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OpEdNews Op Eds    H2'ed 5/12/19

Third-World Victims of IMF Debt Trap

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The people have to pay dearly and long for the sins and crimes of their leaders - Lee Kuan Yew, former Prime Minister of Singapore.

After appointing an ex-IMF official as Finance Minister and another ex-IMF official as State Bank of Pakistan Governor, the government of Pakistan has assured the International Monetary Fund (IMF) of increasing electricity and gas prices and to eliminate the subsidy given to the consumers.

At the same time, at the IMF demand, the government would not interfere in the matters of Oil & Gas Regulatory Authority (OGRA) and National Electric Power Regulatory Authority (NEPRA) in fixing gas and electricity prices respectively. At present they have to take government permission to fix gas and electricity prices.

Dr Reza Baqir, who has been appointed as the Governor of the State Bank of Pakistan, has been with the IMF since 2000. He quit his job recently as the IMF senior resident representative to Egypt to take charge of the State Bank.

Dr. Abdul Hafeez Shaikh, the new Finance Minister, has represented in several countries as IMF official. He also worked with the World Bank, and served as country head for Saudi Arabia. Shaikh was appointed last month after the IMF apparently refused to work with Finance Minister Asad Umar.

Since coming to power, the Pakistan Tehreek-e-Insaf government has been exploring all financing options, including help from friendly countries. It has so far received a total of $9.1 billion in financial-aid packages from China, Saudi Arabia and UAE. However, it turns out that Pakistan still falling short of meeting its dollar requirement for the current financial year.

Pakistan has gone to the IMF repeatedly since the late 1980s. The last time was in 2013, when Islamabad got a $6.6-billion loan to tackle an economic crisis.

On May 12, 2019, it was announced that IMF and Pakistan have reached an agreement. Dr Shaikh announced that Pakistan would receive $6 billion worth of assistance under the IMF program over a period of three years. Besides the IMF assistance, Pakistan will also receive additional funds worth nearly $2-3 billion from institutions like the World Bank and Asian Development Bank, Dr. Shaikh added.

$ 99.1 billion IMF loan

Pakistan started the process of privatization in the 1980s, which gathered pace after the restoration of democracy in 1988. According to the finance ministry its total debt and external liabilities was $20.90 billion in 1990, rising to $38.86 billion in 2007 and $99.1 billion now.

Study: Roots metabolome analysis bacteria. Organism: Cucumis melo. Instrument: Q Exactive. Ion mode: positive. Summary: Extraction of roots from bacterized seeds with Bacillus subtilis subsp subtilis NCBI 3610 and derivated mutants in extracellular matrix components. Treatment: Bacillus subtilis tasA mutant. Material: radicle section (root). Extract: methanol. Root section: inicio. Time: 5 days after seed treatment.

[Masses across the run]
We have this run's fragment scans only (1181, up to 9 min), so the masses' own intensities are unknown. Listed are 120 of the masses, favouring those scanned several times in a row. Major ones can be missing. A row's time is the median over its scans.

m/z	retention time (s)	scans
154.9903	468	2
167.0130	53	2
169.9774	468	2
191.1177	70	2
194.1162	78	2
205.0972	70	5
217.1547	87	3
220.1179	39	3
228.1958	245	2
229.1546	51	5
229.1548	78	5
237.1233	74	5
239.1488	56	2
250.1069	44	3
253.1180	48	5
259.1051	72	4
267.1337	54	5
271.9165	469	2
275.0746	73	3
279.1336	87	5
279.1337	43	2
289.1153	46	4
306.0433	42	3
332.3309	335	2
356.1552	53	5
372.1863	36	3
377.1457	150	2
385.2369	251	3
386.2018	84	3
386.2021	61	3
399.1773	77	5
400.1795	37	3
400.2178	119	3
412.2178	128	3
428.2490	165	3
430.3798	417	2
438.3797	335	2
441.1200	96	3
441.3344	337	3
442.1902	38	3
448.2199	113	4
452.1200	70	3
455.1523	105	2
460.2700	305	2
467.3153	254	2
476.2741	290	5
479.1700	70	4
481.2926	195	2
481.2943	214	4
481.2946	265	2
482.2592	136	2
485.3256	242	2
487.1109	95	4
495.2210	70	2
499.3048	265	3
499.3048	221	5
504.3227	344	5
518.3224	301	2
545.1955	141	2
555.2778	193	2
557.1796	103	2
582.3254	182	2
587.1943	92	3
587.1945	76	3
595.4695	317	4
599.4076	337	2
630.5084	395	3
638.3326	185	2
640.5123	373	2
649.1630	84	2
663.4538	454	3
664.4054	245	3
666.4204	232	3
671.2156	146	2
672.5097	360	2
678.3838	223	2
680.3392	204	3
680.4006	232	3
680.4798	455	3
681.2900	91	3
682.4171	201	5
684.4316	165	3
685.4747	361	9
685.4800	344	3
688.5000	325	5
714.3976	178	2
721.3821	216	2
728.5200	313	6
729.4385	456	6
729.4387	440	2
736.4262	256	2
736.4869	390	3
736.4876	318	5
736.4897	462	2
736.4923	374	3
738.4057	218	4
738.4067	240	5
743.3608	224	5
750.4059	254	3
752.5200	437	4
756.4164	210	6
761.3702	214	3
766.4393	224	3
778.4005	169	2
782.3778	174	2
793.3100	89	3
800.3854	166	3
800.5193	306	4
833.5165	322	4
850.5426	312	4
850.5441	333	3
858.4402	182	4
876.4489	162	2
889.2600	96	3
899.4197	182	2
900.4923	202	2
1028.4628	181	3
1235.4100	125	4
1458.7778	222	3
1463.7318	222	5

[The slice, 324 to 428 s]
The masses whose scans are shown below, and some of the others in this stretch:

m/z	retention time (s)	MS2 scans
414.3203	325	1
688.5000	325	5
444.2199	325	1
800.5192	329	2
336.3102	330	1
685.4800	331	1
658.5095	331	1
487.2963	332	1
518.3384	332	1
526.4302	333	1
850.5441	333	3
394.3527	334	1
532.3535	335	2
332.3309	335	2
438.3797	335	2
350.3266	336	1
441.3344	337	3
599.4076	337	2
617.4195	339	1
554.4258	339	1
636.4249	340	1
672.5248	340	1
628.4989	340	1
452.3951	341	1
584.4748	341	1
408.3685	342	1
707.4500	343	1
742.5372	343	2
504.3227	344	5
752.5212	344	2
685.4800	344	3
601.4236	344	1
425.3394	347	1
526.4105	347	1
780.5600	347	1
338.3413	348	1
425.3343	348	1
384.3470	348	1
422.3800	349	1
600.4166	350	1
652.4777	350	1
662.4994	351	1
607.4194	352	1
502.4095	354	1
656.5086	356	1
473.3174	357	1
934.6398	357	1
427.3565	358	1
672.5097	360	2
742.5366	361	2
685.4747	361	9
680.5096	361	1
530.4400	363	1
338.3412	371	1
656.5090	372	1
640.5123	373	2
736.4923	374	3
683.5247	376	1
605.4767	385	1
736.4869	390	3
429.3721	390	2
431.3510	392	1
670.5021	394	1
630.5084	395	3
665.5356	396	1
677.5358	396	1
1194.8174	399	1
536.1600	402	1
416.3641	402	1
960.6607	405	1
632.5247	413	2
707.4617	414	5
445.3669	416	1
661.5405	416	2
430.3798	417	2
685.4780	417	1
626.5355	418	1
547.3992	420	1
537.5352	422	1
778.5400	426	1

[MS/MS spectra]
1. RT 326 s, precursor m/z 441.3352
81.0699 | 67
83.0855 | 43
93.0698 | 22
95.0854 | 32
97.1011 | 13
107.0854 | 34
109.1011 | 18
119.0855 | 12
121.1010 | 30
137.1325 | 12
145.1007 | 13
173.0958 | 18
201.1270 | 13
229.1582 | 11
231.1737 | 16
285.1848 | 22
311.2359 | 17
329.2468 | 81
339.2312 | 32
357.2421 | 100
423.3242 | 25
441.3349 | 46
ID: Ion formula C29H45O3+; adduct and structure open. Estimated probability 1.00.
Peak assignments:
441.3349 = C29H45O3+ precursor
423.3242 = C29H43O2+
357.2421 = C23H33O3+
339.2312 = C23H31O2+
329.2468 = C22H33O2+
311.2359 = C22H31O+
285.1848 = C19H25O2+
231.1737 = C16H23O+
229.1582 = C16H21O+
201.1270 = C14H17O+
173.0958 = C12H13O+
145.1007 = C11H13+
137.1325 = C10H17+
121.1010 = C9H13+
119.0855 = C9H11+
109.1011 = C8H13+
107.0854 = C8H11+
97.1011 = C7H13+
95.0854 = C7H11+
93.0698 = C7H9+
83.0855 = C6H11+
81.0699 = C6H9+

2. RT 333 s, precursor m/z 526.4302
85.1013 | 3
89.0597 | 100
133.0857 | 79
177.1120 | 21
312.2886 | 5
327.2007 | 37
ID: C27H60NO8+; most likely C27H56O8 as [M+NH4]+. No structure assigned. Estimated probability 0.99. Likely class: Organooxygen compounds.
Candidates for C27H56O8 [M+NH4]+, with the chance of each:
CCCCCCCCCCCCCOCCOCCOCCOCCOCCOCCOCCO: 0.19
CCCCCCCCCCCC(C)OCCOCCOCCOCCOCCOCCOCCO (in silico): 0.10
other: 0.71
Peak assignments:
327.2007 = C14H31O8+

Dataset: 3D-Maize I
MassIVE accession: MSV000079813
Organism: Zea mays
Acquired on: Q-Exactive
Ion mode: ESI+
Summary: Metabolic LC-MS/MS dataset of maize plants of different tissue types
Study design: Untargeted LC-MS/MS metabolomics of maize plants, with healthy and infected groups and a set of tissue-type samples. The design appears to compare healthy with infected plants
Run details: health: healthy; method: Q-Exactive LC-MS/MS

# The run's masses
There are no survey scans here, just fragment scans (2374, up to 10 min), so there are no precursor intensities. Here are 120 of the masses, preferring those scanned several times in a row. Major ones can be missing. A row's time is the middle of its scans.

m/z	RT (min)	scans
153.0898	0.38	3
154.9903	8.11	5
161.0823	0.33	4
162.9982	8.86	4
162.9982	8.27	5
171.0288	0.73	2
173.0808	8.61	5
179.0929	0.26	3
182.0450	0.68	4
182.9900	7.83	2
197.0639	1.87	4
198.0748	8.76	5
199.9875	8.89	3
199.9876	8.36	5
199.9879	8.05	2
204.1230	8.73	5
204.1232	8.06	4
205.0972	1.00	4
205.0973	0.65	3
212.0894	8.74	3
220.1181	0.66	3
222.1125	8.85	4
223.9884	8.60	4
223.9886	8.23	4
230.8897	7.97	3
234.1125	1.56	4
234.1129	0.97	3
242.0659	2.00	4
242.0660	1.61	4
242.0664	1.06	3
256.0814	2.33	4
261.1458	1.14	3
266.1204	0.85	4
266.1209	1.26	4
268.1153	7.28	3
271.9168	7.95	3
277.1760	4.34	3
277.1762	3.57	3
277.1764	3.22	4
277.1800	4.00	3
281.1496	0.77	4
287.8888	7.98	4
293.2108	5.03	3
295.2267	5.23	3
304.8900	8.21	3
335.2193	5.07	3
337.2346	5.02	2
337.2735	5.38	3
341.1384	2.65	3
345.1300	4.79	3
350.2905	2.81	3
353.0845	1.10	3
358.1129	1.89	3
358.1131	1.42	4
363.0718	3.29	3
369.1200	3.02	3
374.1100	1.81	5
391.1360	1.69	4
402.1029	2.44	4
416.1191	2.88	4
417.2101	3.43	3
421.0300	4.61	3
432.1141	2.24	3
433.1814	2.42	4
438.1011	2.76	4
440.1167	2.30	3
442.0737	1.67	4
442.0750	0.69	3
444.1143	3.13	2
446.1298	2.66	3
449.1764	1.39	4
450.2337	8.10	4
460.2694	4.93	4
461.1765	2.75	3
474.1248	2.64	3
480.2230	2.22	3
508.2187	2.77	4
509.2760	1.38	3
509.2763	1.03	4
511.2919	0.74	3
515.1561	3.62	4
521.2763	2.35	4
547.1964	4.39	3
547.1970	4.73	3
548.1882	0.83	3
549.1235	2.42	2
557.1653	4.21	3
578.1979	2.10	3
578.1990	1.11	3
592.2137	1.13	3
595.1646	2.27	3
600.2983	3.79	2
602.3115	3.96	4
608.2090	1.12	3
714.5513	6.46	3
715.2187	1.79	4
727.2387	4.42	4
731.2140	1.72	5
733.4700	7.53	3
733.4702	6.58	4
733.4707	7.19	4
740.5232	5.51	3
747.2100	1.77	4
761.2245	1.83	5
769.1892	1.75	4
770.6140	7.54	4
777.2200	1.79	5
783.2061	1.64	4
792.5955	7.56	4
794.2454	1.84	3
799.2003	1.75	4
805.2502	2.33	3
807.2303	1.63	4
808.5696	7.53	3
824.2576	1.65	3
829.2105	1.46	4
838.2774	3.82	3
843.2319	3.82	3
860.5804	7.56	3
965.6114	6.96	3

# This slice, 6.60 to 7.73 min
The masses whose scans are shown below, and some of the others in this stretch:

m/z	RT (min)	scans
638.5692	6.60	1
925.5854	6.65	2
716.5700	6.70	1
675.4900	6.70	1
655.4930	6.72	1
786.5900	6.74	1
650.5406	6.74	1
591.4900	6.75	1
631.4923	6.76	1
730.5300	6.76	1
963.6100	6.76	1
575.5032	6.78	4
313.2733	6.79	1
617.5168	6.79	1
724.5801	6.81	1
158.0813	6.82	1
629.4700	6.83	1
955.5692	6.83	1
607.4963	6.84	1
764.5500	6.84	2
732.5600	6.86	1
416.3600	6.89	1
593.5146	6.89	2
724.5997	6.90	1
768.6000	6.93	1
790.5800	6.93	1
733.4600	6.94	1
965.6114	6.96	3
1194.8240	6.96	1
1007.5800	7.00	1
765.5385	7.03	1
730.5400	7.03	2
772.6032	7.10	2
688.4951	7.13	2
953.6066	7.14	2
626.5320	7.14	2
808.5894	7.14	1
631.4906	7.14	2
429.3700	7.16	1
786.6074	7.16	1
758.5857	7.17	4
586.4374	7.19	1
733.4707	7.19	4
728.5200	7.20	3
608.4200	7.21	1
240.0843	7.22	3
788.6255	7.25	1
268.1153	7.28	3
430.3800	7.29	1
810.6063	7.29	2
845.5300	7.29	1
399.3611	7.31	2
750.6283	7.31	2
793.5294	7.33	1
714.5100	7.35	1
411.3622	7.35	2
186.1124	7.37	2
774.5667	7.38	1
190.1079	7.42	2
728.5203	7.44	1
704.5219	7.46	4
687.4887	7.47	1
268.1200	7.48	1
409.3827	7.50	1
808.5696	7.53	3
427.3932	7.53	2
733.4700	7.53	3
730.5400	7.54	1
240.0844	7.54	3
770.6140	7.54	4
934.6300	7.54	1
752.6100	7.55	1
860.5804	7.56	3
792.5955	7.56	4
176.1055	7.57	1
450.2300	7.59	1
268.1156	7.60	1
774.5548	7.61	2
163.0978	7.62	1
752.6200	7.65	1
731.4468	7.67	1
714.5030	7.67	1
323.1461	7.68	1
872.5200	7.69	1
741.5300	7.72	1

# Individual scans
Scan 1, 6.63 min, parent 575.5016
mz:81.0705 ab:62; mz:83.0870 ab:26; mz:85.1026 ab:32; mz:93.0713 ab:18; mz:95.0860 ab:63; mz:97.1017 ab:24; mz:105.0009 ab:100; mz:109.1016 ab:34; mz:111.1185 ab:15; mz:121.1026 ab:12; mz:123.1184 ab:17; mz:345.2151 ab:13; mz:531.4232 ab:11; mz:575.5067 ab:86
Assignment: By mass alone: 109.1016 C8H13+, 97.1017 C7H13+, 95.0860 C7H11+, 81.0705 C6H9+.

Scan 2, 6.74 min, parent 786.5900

IMF loans benefit only the corrupt leadership of Third World countries.

Former prime minister Nawaz Sharif's government obtained a whopping $35 billion in new loans during his four-year (2013-2017) tenure to repay maturing debt and keep official foreign currency reserves at a level that could give a sense of economic stability to investors.

In July 2017, the Supreme Court of Pakistan disqualified Nawaz on concealment of assets charges. In December 2018, the National Accountability Bureau (NAB), Pakistan's anti-graft court, jailed Nawaz Sharif for seven years on graft charges. The NAB in its ruling said that the three-time prime minister was unable to prove the source of income that led to his ownership of a steel mill in Saudi Arabia.

The former President, Asif Ali Zardari, whose government (2008-2013) is also responsible for huge IMF borrowing is now facing mega money-laundering cases.

Pakistan has sold out more than 160 state-run entities since the 1980s, rendering hundreds and thousands of people jobless. Instead of seeing the country free from debt, what we see today is nothing but a phenomenal surge in the external debt and liabilities that is likely to haunt Pakistan's coming generations for decades.

New IMF loan is likely to unleash a wave of liberalization, privatization and deregulation that will lead to more unemployment, poor living standards and substantial cuts in public spending.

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Author and journalist. Author of Islamic Pakistan: Illusions & Reality; Islam in the Post-Cold War Era; Islam & Modernism; Islam & Muslims in the Post-9/11 America. Currently working as free lance journalist. Executive Editor of American (more...)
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